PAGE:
Friday, May 14, 2010
Objects Morning Session, 8:30am
The Restoration, Treatment, Scientific Examination, and Re-treatment of an Egyptian Limestone Relief from the Tomb of Ka-Aper
Presented by Kathleen M. Garland, Senior Conservator, The Nelson-Atkins Museum of Art
Right off the bat, Ms. Garland began her talk by admitting to occasionally feeling a need to be validated in treatment decisions by conservation science. I appreciated this as I think a lot of us feel this way from time to time.
After hearing a review of the history of piece, we learned that the relief was not in great shape when it was acquired. The surface of the stone was lifting off of the substrate, which made removing it from the wall difficult. Consolidation tests were performed in 1992 and it was found that methylcellulose and Kucel G darkened the stone the least, but they were not strong enough. In the end, it was consolidated with Butvar B98, 2% in ethanol/toluene.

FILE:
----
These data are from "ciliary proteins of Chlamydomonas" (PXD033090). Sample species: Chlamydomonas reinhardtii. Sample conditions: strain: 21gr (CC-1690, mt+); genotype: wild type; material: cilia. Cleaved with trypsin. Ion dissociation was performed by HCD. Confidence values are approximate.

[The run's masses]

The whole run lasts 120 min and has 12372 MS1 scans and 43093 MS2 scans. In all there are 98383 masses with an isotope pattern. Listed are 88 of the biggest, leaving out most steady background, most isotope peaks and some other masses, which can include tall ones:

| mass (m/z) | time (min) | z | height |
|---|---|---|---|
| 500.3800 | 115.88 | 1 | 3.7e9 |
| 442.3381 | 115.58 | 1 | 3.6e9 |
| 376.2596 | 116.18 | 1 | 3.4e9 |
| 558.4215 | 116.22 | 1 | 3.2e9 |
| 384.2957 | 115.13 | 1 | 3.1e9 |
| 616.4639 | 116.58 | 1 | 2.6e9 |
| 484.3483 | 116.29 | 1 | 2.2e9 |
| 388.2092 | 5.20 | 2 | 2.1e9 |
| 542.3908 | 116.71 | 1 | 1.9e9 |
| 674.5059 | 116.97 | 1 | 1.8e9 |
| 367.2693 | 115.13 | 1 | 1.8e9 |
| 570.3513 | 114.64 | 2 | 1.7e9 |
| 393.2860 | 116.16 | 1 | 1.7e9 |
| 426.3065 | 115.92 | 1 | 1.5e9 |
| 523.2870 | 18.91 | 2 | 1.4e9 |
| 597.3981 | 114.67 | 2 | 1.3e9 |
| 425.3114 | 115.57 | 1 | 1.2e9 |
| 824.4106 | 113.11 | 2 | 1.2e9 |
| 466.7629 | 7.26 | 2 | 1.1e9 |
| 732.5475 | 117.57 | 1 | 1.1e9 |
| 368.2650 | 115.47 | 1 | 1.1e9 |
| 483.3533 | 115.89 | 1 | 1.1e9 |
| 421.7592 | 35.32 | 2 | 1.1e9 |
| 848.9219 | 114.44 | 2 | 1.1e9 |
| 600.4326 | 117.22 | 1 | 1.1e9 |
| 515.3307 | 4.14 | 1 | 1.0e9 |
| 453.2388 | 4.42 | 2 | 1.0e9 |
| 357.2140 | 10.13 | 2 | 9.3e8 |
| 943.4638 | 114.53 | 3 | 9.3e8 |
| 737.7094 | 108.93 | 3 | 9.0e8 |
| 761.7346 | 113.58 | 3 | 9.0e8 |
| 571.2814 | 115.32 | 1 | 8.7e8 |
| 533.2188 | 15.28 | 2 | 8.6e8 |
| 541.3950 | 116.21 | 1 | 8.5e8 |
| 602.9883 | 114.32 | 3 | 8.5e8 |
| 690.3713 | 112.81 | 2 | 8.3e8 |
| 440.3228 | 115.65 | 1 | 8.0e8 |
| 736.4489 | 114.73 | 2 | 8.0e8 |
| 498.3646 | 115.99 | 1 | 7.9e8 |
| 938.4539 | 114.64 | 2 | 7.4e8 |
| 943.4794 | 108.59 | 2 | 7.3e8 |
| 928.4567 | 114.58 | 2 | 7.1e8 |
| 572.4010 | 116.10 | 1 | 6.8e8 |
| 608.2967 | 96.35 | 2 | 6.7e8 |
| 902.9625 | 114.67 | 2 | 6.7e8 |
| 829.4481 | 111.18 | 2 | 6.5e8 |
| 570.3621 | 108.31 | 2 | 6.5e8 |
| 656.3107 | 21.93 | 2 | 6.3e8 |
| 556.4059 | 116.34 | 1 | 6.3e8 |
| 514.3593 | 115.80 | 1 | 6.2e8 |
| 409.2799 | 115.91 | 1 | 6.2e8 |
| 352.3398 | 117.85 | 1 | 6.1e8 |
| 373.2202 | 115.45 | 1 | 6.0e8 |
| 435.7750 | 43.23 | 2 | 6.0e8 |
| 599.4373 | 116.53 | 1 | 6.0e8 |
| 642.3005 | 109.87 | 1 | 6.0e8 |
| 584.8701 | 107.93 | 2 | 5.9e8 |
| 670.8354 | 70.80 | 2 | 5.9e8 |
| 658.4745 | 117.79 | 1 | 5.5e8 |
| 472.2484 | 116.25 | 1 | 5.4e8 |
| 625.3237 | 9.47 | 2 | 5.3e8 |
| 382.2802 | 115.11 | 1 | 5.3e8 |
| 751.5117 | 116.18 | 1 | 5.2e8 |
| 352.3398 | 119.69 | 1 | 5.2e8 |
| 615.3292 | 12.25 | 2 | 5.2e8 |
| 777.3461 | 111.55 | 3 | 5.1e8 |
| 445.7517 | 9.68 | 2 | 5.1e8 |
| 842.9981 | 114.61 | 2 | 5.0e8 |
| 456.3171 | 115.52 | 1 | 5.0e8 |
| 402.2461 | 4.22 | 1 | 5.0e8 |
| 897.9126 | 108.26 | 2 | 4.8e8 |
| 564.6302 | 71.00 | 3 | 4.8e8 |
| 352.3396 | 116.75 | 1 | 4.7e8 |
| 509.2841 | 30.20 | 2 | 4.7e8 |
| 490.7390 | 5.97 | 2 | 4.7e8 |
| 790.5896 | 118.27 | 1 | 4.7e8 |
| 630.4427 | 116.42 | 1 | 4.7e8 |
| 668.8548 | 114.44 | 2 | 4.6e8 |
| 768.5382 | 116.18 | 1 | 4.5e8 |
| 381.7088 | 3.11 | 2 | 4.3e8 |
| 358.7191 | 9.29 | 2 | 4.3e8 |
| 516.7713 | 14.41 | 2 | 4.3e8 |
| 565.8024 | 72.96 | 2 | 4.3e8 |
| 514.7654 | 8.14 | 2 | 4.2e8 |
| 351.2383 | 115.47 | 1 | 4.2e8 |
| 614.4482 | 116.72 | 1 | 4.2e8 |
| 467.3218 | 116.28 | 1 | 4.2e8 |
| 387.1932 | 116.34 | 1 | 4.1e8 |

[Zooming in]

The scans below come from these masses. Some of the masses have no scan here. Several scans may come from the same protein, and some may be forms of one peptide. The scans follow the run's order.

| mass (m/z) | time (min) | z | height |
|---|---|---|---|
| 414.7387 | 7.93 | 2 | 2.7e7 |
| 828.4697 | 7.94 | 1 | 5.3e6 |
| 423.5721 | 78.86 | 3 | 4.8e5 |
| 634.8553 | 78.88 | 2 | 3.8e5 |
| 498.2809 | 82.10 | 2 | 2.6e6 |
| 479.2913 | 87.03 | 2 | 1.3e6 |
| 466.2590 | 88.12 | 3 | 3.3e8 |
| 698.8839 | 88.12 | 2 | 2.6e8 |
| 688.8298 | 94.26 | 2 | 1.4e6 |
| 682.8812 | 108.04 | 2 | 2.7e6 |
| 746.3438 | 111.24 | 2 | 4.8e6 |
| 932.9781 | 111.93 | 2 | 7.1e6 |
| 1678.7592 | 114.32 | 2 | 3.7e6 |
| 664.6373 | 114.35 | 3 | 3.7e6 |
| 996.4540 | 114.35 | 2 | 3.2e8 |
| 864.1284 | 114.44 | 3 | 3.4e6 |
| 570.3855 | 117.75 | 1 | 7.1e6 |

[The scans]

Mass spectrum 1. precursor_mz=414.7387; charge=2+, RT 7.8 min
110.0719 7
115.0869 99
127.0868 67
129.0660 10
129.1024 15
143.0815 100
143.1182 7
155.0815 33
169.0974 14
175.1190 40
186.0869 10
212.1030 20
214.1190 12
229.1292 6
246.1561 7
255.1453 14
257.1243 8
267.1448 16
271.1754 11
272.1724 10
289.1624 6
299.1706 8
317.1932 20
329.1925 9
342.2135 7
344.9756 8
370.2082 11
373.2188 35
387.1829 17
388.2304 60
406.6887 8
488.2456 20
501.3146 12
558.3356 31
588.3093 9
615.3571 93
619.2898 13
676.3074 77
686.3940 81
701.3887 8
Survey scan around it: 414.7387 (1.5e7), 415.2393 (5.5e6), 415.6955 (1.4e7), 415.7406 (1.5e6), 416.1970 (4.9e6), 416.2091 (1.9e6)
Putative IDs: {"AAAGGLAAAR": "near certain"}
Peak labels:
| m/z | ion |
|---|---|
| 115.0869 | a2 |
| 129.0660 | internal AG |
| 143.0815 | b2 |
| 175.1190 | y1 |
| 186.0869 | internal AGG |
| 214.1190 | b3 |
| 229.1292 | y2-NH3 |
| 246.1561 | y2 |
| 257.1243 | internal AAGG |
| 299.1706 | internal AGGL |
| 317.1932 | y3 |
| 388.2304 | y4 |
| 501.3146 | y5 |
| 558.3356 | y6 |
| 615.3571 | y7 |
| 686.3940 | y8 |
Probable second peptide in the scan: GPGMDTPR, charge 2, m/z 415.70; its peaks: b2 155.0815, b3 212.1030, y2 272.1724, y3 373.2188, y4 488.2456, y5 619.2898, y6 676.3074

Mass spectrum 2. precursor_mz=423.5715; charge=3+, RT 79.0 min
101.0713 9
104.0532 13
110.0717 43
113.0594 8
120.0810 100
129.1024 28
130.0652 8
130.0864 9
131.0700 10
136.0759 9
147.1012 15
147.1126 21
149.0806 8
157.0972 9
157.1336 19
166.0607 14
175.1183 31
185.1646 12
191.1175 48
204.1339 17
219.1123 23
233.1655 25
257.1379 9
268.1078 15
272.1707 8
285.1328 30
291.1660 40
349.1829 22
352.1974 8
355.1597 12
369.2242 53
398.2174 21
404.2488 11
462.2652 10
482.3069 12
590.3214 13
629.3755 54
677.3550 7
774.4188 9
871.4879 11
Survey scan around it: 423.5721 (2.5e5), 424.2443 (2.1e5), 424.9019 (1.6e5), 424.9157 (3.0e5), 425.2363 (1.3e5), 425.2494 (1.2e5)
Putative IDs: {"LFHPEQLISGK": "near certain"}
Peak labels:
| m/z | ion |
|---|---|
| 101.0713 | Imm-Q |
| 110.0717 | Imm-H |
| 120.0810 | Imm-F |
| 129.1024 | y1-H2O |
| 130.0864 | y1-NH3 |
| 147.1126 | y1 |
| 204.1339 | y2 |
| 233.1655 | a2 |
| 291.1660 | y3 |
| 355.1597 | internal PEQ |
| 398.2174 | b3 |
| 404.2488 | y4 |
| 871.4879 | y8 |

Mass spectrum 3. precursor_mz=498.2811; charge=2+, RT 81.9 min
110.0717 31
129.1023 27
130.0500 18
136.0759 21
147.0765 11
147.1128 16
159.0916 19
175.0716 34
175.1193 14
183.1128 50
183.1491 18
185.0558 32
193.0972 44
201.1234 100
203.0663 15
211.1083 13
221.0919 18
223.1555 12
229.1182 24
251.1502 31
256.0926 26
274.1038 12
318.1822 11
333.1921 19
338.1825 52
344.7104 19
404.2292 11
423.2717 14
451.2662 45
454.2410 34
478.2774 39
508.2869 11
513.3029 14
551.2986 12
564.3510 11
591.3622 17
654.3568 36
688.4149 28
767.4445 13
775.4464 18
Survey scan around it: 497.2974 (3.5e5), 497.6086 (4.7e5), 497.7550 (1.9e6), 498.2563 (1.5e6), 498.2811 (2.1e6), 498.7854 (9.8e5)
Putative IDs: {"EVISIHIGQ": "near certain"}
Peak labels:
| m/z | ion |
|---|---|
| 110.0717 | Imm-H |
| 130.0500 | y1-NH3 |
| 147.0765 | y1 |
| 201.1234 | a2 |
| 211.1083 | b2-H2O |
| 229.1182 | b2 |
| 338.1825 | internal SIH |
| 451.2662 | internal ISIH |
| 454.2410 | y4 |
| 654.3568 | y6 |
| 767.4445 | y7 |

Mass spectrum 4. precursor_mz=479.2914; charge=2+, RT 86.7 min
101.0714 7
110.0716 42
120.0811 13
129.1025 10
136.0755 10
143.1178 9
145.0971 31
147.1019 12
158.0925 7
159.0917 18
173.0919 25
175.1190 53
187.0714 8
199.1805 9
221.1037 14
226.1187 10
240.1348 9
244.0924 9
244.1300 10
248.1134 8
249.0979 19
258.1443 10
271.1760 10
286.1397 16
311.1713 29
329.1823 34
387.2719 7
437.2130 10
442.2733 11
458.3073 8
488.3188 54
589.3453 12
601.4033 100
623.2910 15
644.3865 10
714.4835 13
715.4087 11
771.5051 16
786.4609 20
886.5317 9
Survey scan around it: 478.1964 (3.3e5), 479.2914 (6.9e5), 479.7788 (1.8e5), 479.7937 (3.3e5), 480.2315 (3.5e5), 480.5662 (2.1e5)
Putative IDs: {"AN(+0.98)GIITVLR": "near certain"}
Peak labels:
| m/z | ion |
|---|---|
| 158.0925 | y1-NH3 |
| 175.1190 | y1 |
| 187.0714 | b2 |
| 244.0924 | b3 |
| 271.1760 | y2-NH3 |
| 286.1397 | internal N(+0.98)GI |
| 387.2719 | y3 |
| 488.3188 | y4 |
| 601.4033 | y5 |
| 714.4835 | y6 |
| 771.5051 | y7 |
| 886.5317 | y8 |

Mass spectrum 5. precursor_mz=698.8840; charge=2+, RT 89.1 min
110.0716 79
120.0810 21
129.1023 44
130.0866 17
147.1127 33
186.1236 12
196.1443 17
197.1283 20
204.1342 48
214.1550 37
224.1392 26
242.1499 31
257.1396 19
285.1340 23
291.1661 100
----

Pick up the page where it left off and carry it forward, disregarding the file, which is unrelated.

After removal, it sat in storage for approximately 15 years due to a lack funding for research and treatment. Then the Mellon Foundation provided funding for research and consultations which allowed for comparison of the relief to other examples from the same tomb, such a piece in the collection of the Metropolitan Museum of Art. Conservation scientists were also consulted and a variety of analysis undertaken to better understand what was happening at the surface of the stone and what treatments were previously done. Additionally, Egyptologists were also consulted for their expertise and knowledge.
The conclusion of the talk was that undocumented pieces such as this must rely heavily on advice from others in a variety of specialties. This is a theme that I have certainly noticed in a number of talks during this conference and one that undoubtedly cannot be overemphasized.